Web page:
I hope everyone had a wonderful Easter!
Recently I took advantage of a good pattern sale and picked up several modern dress patterns from Simplicity that I had my eye on. I just finished up this one from Simplicity 1872, from their Cynthia Rowley collection, and wore it yesterday.
The pattern itself if quite easy to sew- I would guess a beginner could sew this with little difficulty, especially since it is a slip on dress with no closures. The most challenging part of the dress for me was the sizing. I always have trouble picking a size for modern patterns by the large companies because so much ease is included. I usually go by finished measurements on the back of the envelope when selecting size, being sure to factor in ease, but this pattern had the finished bust measurement for the size I usually am about six inches larger than my actual measure. I then did the flat measurements of the waistline of the pattern pieces themselves (subtracting the seam allowances, of course), and since this was a dress to go on over the head I made sure the size I cut would have enough ease to go on over my shoulders and bust. In the end I cut one size smaller than the size indicated on the envelope, but I most likely could have cut two sizes smaller with no problem, as I did have to take it in a little more when I did my muslin. So, that being said, the most challenging part was figuring out what size would work for me- the rest of the sewing on this was a breeze.
The only changes I had to make were what probably are to become standard alterations for me when using modern patterns. This is the second modern pattern from a large company I have sewn in the last six months or so, and I found with both patterns (one McCall, one Simplicity), that I had gaping at the back armscye, which doesn’t happen for me with vintage patterns for the most part. I also had to shorten the bodice length since I am short waisted. The other change I made was based on preference- instead of doing a little hem at the bottom by machine I did a three thread rolled hem on my serger. This dress is already much shorter than what I usually wear, so that extra little 1/4″ length was something- plus I was lazy and didn’t want to do a curved hem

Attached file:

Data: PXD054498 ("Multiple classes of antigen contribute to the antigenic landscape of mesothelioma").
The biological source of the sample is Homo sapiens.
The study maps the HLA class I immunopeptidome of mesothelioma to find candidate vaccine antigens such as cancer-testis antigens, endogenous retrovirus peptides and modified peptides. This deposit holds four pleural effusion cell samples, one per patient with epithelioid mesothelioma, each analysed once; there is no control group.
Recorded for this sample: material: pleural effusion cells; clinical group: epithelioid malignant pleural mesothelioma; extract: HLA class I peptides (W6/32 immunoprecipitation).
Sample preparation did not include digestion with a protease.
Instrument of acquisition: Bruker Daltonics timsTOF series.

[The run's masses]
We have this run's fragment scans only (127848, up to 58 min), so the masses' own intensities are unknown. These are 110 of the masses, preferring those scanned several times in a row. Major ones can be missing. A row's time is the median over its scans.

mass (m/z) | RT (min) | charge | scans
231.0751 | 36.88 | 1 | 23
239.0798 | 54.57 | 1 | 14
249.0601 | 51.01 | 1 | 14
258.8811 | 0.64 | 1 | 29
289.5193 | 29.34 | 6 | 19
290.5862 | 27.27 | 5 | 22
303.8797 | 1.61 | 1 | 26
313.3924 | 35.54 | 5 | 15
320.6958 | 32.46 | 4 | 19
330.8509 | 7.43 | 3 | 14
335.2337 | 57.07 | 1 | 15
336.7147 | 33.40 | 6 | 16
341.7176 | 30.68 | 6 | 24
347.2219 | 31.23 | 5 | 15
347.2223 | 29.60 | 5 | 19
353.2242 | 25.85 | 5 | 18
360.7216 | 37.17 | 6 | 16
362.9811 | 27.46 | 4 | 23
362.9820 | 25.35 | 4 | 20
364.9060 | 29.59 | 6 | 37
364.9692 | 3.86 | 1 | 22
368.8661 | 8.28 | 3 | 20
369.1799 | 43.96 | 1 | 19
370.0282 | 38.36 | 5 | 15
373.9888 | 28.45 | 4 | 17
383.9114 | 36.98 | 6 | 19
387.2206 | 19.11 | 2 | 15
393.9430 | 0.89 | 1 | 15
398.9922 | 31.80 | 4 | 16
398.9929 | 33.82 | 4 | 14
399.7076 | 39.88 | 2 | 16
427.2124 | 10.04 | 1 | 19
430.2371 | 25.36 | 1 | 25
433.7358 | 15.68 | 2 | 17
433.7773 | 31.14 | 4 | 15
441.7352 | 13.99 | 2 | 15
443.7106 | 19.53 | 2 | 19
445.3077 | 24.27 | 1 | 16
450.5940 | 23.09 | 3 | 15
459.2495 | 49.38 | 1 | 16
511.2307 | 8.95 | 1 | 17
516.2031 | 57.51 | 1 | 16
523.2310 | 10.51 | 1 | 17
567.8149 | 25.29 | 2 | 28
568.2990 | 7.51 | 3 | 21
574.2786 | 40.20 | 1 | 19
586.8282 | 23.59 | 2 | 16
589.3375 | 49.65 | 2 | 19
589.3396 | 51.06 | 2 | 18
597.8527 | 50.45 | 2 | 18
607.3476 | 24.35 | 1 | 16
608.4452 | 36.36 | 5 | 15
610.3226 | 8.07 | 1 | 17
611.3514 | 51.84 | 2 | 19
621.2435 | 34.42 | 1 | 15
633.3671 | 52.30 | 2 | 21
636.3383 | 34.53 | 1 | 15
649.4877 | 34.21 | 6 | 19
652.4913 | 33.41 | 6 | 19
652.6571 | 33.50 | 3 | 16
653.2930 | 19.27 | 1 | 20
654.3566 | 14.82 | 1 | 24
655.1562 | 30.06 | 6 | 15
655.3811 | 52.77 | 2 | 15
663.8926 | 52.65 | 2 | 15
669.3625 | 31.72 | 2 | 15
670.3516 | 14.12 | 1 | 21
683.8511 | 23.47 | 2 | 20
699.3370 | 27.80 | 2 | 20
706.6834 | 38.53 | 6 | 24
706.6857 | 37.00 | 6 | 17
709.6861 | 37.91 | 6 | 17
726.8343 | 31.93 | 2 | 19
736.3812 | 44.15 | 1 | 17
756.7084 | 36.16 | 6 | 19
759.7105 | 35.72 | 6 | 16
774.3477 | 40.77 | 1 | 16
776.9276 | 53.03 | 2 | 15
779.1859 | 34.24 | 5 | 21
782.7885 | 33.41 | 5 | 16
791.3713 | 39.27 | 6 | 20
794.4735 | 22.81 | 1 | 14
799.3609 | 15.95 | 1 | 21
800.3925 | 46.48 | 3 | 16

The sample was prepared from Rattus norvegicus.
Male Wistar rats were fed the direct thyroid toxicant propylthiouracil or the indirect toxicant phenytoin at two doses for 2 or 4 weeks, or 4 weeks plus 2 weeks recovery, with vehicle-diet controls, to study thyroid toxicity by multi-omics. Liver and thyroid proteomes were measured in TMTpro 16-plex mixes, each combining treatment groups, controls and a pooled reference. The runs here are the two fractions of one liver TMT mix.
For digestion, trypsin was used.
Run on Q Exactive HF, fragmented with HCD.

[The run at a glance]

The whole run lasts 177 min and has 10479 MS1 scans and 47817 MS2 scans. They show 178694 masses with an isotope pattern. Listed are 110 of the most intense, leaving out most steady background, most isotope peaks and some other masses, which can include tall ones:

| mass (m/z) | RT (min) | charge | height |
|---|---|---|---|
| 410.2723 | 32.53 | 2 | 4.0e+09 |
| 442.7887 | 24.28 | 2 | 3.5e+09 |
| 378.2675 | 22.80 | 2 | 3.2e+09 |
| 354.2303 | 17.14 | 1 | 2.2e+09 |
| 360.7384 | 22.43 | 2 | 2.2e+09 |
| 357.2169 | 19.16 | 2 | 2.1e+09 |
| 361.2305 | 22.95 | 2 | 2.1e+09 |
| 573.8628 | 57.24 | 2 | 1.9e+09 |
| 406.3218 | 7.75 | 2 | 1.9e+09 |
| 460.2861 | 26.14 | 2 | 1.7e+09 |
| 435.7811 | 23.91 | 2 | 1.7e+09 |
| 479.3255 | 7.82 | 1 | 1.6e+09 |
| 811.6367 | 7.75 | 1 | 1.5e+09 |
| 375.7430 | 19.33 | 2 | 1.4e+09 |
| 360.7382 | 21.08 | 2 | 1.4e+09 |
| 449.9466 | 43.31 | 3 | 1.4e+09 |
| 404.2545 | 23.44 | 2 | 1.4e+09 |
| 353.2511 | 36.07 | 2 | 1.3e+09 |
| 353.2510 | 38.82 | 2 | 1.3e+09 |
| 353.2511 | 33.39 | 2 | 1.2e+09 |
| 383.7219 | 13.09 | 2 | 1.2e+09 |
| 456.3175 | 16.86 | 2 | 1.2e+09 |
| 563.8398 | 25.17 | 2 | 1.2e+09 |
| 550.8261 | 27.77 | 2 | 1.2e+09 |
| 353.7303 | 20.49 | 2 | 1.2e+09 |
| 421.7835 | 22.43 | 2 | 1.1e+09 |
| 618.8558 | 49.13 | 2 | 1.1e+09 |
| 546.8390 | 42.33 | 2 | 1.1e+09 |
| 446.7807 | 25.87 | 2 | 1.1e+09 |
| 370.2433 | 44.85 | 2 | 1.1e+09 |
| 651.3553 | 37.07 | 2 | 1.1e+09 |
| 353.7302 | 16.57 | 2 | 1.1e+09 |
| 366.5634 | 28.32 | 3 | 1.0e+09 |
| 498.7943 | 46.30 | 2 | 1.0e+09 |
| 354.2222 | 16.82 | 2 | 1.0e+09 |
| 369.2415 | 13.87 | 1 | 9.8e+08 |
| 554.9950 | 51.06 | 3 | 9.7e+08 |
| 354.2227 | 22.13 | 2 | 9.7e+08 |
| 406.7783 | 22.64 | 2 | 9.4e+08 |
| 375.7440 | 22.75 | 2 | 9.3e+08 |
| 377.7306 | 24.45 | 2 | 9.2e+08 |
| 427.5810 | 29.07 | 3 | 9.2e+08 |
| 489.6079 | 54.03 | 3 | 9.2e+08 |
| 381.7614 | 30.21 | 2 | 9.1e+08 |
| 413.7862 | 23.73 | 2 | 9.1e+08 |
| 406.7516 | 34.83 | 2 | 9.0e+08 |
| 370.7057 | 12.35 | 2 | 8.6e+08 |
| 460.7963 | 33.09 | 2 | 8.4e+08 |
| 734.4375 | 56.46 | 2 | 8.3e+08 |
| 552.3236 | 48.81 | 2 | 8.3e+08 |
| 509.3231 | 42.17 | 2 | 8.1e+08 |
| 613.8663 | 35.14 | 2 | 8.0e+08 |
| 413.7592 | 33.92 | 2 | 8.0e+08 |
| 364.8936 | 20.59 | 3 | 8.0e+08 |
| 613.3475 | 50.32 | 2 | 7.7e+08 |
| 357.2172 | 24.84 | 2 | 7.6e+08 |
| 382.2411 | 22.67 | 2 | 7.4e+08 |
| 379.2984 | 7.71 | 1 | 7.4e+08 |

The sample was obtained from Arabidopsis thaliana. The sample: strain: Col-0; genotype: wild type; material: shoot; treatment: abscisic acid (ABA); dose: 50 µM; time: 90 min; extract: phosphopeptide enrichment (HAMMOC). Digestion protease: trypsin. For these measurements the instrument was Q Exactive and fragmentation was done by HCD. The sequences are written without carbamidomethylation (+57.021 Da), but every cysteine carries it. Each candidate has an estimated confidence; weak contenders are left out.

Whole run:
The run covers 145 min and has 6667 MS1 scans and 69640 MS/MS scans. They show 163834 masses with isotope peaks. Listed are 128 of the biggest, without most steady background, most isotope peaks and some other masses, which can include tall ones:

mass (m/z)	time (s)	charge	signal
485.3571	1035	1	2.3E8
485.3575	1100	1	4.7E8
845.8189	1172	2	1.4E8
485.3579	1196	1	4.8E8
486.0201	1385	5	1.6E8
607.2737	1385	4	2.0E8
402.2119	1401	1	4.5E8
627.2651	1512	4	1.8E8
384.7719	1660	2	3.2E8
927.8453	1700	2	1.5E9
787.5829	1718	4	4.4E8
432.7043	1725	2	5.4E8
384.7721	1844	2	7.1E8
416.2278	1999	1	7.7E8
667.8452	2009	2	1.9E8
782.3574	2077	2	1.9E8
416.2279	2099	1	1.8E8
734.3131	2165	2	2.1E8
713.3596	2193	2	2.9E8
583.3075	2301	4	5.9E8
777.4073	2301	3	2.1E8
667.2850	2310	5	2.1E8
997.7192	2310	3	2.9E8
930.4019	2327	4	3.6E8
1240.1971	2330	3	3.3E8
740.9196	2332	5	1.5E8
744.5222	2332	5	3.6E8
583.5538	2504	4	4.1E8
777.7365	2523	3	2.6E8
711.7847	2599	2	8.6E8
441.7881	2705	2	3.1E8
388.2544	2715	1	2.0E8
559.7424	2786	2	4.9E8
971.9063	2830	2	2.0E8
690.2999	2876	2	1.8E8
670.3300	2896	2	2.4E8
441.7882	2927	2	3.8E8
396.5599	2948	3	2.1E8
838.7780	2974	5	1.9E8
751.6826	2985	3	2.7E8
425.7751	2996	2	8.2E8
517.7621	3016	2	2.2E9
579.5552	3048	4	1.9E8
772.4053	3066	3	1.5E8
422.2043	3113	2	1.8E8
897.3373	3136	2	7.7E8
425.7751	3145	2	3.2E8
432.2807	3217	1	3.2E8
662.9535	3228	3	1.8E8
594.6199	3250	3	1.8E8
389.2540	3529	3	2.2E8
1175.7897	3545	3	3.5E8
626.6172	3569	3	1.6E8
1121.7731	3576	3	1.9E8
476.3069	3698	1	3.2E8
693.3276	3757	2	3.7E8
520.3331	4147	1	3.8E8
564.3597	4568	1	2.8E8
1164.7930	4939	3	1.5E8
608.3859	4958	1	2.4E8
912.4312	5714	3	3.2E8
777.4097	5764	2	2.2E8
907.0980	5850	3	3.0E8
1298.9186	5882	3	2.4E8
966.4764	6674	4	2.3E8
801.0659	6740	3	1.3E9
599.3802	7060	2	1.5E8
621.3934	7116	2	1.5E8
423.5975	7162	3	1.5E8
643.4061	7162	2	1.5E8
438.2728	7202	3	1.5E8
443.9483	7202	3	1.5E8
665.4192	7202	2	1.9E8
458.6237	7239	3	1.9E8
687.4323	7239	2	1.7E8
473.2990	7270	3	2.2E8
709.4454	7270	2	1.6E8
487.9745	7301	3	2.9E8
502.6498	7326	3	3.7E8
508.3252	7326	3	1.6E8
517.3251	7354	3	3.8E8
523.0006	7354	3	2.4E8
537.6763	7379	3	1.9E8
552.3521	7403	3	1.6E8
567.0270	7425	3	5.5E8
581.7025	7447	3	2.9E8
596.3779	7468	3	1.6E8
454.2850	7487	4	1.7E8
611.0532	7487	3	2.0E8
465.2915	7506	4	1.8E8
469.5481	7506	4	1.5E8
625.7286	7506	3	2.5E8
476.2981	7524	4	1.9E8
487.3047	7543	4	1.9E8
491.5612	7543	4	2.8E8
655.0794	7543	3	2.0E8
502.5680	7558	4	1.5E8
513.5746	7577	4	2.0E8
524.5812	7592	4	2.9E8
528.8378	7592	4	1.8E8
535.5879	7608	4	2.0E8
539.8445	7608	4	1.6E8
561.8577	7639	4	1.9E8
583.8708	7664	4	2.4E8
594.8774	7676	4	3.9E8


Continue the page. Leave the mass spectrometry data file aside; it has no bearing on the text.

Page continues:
In the end I can say I do really think the dress is cute and fun to wear. If I make it again I will probably lengthen the skirt a bit on each ruffle as it is quite shorter than I usually feel comfortable wearing. There is a bit of gap-o-sis at the front, so I will add a little tack there (I used a safety pin), and I did wear a cami underneath since it was lower cut than I usually wear. I would also probably add some elastic at the waist, as the original design calls for the dress to be belted in, which makes the gathering somewhat uneven, especially when you’re moving about- I had to keep repositioning my gathers.
The fabric I used for the dress was a vintage 60s/70s synthetic I thrifted, and the belt I’m wearing it with is vintage. I have the tie belt all cut out, but I liked the green buckle so much with the dress that I decided to wear it this way instead! The cost of the dress was quite low since the pattern was on sale for 99 cents and the fabric was only $6!
I know I’m being a total nerd in the photos, but it was such a nice sunny day and the field was so full of flowers- it made me happy